“Perhaps the only remaining reason for striking Syria without first deciding policy is simply to demonstrate to low information voters that he’s still President; that he can still do something, even if that something is pointless.” Richard Fernandez

    Bingo, that is exactly why Obama is considering ‘pointless’ engagement of the Assad regime.

  14. Ann Says:

    About sarin — the Russians said sarin was used back on March 19 in a suburb of Aleppo, although by the rebels, not Assad:

    Moscow’s U.N. ambassador, Vitaly Churkin, said Russian experts visited the location where the projectile struck and took their own samples of material from the site. Those samples, he said, were then analyzed at a Russian laboratory certified by the Organization for the Prohibition of Chemical Weapons.

    “It was established that on March 19 the rebels launched an unguided Basha’ir-3 projectile towards Khan al-Assal controlled by the government forces,” he said. “The results of the analysis clearly indicate that the ordnance used in Khan al-Assal was not industrially manufactured and was filled with sarin.”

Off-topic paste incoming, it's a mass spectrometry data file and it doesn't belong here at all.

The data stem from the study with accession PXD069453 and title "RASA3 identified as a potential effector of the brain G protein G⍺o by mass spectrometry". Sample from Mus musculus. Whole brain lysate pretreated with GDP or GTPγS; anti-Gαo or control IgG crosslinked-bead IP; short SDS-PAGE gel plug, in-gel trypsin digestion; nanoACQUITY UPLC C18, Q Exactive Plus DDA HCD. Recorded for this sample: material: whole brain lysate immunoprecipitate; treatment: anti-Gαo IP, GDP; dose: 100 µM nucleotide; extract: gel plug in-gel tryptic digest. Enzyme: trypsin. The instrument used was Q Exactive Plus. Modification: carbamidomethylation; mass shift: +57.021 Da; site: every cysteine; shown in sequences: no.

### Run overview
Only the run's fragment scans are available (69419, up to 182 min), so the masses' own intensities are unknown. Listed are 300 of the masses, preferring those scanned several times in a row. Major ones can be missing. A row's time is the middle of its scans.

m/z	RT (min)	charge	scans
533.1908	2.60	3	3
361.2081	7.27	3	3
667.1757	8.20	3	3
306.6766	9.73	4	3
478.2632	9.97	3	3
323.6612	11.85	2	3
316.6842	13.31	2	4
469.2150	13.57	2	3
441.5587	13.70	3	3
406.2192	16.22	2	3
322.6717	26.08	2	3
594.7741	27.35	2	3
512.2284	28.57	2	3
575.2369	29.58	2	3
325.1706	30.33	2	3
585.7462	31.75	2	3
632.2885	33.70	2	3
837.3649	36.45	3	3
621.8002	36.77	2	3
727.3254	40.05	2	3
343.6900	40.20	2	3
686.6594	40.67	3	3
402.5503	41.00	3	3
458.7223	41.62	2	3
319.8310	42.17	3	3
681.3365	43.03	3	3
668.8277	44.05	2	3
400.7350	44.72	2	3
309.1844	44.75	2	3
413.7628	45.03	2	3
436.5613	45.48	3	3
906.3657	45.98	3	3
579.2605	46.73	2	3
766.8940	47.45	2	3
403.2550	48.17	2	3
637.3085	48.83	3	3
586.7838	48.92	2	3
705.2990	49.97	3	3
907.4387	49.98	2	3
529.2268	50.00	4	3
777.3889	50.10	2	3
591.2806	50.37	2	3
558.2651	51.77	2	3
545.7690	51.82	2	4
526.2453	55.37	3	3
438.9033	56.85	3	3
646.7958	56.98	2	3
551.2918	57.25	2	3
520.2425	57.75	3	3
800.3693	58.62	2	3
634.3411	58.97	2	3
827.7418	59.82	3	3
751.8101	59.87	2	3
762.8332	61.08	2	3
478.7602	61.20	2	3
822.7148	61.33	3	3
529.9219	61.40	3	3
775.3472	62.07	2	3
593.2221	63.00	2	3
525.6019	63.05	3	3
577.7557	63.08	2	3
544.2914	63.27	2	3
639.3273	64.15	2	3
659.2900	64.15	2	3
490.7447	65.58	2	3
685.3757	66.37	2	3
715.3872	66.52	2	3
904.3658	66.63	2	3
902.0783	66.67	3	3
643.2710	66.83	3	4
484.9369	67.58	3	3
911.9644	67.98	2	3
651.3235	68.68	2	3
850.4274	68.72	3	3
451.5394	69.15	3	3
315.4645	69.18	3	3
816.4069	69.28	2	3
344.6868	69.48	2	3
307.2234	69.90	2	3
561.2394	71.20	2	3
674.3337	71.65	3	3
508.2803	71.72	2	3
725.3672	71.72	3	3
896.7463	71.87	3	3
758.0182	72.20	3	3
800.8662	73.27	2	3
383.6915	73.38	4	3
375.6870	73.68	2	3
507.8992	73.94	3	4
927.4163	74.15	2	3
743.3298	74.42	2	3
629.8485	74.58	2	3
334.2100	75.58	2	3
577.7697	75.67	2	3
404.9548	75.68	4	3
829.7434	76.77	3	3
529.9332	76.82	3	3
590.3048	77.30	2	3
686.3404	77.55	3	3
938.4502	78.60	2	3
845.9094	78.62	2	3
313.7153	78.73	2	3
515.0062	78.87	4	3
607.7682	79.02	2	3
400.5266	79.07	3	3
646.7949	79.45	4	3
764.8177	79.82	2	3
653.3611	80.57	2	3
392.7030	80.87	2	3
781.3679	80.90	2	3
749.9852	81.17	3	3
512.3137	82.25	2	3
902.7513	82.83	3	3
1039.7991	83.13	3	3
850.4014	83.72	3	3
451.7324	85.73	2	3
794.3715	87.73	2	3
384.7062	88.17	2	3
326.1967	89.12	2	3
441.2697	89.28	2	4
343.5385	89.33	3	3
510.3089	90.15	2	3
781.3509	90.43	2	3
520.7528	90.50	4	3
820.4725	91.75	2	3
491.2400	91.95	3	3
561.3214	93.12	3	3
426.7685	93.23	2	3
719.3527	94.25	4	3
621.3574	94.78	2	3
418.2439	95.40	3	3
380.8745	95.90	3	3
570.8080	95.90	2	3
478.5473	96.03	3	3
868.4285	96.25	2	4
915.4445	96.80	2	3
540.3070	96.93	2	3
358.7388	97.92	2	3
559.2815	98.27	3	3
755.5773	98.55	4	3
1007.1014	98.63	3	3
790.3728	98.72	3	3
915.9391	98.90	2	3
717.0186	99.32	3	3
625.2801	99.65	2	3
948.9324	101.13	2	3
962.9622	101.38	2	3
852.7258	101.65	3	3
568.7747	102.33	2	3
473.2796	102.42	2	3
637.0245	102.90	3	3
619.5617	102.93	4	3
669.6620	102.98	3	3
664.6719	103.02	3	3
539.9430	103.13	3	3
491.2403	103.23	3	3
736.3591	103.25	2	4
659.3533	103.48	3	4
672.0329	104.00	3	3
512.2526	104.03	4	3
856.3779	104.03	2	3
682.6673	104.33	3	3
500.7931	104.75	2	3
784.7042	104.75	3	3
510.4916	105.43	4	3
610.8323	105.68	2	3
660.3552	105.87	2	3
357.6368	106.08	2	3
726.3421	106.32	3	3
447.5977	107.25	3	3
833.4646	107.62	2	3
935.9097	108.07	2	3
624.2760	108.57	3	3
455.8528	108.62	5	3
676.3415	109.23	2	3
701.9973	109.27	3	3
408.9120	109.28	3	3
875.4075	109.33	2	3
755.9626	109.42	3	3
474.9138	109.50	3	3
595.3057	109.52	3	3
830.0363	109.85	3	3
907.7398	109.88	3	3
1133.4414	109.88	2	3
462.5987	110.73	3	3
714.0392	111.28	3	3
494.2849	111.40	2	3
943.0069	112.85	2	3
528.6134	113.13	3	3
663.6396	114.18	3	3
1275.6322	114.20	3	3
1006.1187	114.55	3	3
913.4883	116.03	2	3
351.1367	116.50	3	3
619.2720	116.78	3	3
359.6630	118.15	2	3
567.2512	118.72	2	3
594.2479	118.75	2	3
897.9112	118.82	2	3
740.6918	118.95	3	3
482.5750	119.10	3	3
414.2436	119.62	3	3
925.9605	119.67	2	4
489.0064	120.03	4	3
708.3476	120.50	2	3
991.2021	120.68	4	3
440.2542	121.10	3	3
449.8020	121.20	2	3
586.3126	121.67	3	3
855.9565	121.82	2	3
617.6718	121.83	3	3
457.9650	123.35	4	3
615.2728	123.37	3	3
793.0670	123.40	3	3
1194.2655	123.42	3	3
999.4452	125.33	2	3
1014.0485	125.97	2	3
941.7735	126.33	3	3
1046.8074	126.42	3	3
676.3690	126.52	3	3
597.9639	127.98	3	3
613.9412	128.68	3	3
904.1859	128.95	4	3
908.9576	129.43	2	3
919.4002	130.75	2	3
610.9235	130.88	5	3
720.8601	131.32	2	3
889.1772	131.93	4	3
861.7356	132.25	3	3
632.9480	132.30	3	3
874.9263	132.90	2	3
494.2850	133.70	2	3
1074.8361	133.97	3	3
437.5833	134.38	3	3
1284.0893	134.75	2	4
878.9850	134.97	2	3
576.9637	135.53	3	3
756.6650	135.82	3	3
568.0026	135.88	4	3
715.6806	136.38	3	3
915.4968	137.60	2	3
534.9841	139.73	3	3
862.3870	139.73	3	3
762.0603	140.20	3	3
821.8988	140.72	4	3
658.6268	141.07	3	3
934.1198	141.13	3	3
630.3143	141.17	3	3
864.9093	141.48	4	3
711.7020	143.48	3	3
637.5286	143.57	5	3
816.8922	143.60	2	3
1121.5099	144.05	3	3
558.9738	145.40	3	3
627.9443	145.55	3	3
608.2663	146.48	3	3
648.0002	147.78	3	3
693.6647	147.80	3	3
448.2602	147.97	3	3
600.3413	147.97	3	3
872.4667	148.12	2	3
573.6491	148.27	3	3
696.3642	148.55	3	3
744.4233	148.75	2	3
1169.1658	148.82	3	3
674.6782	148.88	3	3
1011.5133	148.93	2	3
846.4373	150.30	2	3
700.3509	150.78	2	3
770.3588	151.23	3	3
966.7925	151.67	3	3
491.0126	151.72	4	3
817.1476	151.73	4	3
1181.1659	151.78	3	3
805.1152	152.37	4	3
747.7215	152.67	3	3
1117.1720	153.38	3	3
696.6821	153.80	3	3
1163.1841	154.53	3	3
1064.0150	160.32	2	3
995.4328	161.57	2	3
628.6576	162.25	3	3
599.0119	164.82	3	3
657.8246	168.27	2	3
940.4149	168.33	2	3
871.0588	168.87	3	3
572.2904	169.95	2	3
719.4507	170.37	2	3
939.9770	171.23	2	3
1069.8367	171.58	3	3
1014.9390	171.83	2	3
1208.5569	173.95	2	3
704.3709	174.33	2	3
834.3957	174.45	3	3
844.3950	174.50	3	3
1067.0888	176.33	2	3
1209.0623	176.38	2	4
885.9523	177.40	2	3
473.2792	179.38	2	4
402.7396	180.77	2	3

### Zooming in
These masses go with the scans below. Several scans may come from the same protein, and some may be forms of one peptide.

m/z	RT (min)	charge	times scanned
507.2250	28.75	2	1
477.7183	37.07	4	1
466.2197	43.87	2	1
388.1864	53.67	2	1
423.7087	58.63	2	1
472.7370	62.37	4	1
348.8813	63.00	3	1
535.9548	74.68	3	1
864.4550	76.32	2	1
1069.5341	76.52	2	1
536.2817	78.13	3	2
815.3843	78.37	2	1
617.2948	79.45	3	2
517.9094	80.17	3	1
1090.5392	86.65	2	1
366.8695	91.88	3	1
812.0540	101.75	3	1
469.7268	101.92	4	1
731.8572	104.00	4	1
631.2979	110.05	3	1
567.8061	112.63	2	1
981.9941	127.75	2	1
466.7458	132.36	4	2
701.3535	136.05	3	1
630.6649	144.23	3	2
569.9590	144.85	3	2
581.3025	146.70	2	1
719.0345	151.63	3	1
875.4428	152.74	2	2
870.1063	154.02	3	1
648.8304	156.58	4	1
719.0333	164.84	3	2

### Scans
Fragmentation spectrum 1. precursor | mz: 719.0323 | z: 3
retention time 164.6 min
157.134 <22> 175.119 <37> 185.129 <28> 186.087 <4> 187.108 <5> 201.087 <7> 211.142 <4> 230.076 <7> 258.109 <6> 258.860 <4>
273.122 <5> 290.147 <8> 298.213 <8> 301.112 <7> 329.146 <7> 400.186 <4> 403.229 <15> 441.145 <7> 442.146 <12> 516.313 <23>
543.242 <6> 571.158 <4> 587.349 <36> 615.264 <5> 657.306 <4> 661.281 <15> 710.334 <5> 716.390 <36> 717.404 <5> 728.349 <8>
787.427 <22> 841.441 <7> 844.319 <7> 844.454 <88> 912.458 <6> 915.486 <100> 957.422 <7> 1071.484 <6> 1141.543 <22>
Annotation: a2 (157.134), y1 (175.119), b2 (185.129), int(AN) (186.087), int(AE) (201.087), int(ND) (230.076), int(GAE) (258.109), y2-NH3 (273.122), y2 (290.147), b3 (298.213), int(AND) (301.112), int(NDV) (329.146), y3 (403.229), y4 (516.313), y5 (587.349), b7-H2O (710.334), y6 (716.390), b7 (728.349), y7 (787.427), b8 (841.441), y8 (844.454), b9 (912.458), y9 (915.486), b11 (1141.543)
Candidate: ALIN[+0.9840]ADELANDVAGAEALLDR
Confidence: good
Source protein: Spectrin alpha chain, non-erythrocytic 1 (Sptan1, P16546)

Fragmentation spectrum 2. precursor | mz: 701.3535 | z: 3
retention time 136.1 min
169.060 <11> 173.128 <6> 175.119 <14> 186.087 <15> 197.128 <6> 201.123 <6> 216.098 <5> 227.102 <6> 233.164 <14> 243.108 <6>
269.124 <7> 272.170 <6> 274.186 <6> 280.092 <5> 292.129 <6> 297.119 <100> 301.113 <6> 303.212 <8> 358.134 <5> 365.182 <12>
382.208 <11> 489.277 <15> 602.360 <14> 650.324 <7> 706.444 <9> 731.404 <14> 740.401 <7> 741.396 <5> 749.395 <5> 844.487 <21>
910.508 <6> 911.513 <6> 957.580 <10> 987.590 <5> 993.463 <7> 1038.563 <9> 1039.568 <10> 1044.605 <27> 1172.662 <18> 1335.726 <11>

“The projectile involved is not a standard one for chemical use,” Churkin said. “Hexogen, utilized as an opening charge, is not utilized in standard ammunitions. Therefore, there is every reason to believe that it was armed opposition fighters who used the chemical weapons in Khan al-Assal.”

  15. Charles Says:

    “without first deciding policy is simply to demonstrate to low information voters that he’s still President; that he can still do something, even if that something is pointless.”

    That last sentence sums up Obama – his whole presidency has been rather pointless. Messy, and the ill effects will be felt for quite some time (and in the case of healthcare, perhaps, never to be undone); but, he is pointless, other than being the first black president.